My preference is green and no markers which helps with all these wierd phones shapes/notches and edges, any time I have had black for reflections I make it look real then they take away the reflection and it looks like a regular green screen comp anyway. Also u can still pull some decent reflections from green using 2d histo

My 2 cents


I’m with @grantconnor about checkerboard. Make sure as @joelosis says, the screen goes up to the edges.

Far better to use something like this tracking marker app and paint out a few marks then multiply/add/hard light or mix and grade. There are grey, green and blue on this. Different size tracking markers too. And the app locks the screen so the picture stays on.

PLUS it’s free so the production companies love it.

Personally I avoid chroma versions because I just can’t be bothered dealing with spill.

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I wouldn’t go with a checkerboard. I prefer black screens if the scene is well lit and hands or fingers with reflections need to be replaced.
A planar track or perspective grid usually works fine. I’ve also had to work with white screens as the director wanted the light from the phone as the main source reflecting back onto the actor’s fingers and face, with the added fun of a pull focus in camera.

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For me, a checkerboard, or any pattern with variance in chroma or luma, will likely cause enough problems with consistency in edges to make it not worth it. In fact, I think of screen comps as less a problem of comping screens, but more of a challenge each time to arrive at a just solution.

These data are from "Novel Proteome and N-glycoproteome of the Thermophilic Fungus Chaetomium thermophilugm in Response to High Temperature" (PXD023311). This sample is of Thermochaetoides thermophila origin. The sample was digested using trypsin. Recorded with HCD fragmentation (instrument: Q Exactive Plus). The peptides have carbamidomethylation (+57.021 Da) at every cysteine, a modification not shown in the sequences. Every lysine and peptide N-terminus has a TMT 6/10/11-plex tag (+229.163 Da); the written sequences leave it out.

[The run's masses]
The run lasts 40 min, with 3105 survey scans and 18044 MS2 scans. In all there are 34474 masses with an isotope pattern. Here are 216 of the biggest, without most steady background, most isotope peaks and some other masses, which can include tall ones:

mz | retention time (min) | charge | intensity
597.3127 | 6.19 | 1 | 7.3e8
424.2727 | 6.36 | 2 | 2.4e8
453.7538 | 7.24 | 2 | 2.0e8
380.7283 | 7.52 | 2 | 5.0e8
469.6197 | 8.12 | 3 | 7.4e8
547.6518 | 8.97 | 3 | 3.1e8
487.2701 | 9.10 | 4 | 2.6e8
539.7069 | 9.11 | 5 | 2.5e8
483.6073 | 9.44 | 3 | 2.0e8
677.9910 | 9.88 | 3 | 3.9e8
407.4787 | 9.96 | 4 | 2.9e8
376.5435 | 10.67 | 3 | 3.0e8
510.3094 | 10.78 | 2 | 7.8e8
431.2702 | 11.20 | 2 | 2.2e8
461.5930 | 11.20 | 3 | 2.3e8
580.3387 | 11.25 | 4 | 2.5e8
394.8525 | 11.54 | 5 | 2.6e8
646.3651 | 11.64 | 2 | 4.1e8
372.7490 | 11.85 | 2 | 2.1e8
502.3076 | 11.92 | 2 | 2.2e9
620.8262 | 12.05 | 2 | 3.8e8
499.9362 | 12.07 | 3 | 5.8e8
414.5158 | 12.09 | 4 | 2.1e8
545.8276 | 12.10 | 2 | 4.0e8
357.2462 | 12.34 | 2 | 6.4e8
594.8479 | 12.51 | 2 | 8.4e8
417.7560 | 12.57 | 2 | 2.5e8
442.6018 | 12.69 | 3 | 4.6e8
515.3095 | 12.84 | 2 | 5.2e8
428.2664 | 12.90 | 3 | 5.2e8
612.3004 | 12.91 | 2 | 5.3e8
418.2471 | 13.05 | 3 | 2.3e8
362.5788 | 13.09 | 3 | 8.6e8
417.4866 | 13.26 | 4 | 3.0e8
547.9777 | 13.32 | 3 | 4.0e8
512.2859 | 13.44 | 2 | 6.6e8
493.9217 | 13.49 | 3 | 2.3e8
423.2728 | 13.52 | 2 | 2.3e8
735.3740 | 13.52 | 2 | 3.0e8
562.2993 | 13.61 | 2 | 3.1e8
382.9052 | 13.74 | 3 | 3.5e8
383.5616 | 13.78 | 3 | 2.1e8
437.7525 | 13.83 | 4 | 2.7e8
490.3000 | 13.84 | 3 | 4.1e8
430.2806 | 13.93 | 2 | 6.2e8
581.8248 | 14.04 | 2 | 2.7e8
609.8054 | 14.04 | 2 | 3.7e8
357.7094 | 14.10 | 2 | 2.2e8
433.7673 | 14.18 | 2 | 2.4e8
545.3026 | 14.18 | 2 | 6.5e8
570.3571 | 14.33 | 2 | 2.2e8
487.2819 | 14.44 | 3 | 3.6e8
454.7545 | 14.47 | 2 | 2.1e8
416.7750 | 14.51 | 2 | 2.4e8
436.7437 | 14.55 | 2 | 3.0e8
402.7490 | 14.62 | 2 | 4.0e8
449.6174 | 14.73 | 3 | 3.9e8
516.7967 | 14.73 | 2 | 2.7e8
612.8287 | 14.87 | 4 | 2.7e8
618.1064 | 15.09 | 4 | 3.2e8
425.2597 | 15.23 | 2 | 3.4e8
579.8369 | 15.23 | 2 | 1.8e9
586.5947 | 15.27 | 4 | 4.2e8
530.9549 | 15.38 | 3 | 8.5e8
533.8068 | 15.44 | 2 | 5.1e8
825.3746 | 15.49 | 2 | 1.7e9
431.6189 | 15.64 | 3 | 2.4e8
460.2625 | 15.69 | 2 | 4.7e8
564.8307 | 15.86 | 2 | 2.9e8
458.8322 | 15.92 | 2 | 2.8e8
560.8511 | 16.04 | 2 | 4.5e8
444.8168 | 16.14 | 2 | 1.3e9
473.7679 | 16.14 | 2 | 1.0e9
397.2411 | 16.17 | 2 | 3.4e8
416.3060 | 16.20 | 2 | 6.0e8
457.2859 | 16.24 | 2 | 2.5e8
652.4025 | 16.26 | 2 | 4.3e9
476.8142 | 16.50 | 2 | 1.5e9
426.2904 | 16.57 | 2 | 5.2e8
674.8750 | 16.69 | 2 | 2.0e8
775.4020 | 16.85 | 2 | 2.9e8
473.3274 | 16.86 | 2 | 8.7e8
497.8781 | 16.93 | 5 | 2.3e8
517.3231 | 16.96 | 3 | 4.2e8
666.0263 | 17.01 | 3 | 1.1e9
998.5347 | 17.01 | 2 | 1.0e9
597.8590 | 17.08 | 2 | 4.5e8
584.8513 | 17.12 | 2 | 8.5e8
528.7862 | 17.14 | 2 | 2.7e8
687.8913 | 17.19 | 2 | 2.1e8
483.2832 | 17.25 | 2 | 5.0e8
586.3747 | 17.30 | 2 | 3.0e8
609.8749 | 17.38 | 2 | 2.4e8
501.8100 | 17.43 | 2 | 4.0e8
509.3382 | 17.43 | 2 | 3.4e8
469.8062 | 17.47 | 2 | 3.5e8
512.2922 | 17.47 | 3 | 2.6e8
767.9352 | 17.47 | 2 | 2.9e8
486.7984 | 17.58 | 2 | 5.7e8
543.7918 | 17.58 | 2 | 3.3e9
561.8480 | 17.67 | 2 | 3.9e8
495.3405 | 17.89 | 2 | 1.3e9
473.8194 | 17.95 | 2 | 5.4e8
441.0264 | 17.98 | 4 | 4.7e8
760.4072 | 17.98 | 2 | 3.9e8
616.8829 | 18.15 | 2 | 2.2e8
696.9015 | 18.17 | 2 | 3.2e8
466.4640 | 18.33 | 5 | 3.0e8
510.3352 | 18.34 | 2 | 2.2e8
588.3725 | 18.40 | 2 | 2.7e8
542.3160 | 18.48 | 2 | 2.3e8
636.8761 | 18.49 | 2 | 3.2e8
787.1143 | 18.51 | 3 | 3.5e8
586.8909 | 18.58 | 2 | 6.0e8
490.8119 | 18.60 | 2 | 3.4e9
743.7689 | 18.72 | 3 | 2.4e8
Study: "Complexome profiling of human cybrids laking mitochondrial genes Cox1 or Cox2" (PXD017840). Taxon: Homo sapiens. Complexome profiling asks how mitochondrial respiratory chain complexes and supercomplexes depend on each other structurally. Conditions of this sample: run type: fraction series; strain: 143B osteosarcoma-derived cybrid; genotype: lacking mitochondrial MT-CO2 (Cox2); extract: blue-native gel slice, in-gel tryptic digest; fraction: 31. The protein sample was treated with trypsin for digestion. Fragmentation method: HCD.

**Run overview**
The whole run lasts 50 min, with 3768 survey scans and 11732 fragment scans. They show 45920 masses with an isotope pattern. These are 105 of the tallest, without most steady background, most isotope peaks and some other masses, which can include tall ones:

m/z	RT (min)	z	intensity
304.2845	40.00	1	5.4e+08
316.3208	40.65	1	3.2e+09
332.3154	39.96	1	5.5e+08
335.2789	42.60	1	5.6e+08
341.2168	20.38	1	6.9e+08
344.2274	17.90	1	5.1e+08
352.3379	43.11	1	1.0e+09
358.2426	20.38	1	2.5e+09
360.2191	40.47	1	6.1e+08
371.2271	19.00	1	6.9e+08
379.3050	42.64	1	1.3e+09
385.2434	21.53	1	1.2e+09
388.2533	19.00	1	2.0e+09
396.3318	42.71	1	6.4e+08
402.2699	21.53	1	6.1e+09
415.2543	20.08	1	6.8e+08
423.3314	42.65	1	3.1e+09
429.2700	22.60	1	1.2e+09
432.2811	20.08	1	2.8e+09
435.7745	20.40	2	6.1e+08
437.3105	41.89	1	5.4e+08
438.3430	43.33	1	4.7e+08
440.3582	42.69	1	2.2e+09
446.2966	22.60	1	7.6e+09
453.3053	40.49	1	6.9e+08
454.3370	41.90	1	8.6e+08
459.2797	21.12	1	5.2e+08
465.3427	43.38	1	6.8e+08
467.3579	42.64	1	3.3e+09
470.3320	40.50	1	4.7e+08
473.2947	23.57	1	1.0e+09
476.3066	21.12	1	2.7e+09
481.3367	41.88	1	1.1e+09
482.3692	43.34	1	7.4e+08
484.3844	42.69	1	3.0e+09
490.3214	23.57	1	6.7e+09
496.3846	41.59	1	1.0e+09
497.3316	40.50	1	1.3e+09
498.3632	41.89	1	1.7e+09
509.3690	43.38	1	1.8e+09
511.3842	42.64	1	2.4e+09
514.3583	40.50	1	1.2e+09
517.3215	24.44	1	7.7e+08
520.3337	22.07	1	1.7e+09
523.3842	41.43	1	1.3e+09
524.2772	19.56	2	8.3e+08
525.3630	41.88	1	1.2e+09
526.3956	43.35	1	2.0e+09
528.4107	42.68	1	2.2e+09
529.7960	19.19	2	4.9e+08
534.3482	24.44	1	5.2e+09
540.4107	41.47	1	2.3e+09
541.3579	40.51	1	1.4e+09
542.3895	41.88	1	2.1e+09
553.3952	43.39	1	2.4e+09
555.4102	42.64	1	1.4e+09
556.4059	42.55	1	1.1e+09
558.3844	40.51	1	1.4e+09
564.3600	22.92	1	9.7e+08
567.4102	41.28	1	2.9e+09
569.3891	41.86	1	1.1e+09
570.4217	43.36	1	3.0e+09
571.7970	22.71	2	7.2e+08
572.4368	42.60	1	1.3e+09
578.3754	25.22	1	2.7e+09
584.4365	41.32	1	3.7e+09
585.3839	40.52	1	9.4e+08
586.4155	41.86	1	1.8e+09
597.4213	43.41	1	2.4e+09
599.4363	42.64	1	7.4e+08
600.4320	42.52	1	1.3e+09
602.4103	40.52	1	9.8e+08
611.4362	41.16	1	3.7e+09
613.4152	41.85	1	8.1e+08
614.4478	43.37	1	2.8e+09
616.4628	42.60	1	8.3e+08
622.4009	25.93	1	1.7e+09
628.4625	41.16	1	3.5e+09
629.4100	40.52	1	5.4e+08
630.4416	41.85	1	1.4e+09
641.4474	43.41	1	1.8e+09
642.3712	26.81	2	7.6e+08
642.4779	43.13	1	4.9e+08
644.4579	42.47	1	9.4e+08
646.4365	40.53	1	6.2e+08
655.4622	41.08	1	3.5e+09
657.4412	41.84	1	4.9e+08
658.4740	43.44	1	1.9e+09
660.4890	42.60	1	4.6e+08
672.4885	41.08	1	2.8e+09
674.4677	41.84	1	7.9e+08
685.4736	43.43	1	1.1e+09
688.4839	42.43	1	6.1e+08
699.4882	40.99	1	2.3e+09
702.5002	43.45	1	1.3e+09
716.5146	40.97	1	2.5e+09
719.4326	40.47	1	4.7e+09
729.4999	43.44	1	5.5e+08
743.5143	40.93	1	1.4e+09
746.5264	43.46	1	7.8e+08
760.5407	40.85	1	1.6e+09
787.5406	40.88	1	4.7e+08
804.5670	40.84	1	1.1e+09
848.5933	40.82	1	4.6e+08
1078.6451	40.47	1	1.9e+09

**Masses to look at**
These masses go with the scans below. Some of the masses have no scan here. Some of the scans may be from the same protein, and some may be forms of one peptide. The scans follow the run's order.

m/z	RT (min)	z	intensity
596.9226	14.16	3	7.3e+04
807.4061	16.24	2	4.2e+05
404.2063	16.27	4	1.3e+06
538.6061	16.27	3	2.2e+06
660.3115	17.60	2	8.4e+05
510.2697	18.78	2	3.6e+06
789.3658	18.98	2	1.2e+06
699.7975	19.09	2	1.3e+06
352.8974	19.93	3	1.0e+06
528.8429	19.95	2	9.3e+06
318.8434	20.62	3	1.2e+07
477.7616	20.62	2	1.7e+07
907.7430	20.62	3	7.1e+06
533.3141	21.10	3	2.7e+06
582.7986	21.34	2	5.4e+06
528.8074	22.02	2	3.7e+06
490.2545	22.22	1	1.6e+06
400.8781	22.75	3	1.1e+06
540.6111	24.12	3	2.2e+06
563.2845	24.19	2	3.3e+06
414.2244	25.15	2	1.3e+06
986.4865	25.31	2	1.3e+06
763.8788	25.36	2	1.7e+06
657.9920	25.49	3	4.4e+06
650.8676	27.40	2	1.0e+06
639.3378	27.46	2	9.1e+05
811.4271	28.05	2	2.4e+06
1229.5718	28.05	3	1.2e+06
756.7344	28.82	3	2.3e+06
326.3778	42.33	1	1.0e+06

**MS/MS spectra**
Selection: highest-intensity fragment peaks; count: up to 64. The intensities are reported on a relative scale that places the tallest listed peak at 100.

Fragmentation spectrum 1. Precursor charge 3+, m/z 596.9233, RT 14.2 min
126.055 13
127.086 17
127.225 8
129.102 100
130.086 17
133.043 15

Rightfully so, we have a tendency to look for one size fits all solutions. Kinda like always ordering the same 6 inch Turkey club from Subway for lunch. Sure, it means consistency and not having to think about it if that’s what’s most important. But typically, a more nuanced approach yields superior results.

Wait….we were taking about lunch right?


My vote is for dark green screen.

Reflections will show up and also you can key it. with subtle green dots on it that you can median out.

Also, there’s utilities on Android and iOS that will lock the screen so it doesn’t react to finger presses. So you load the image on the image viewer app and then lock the screen.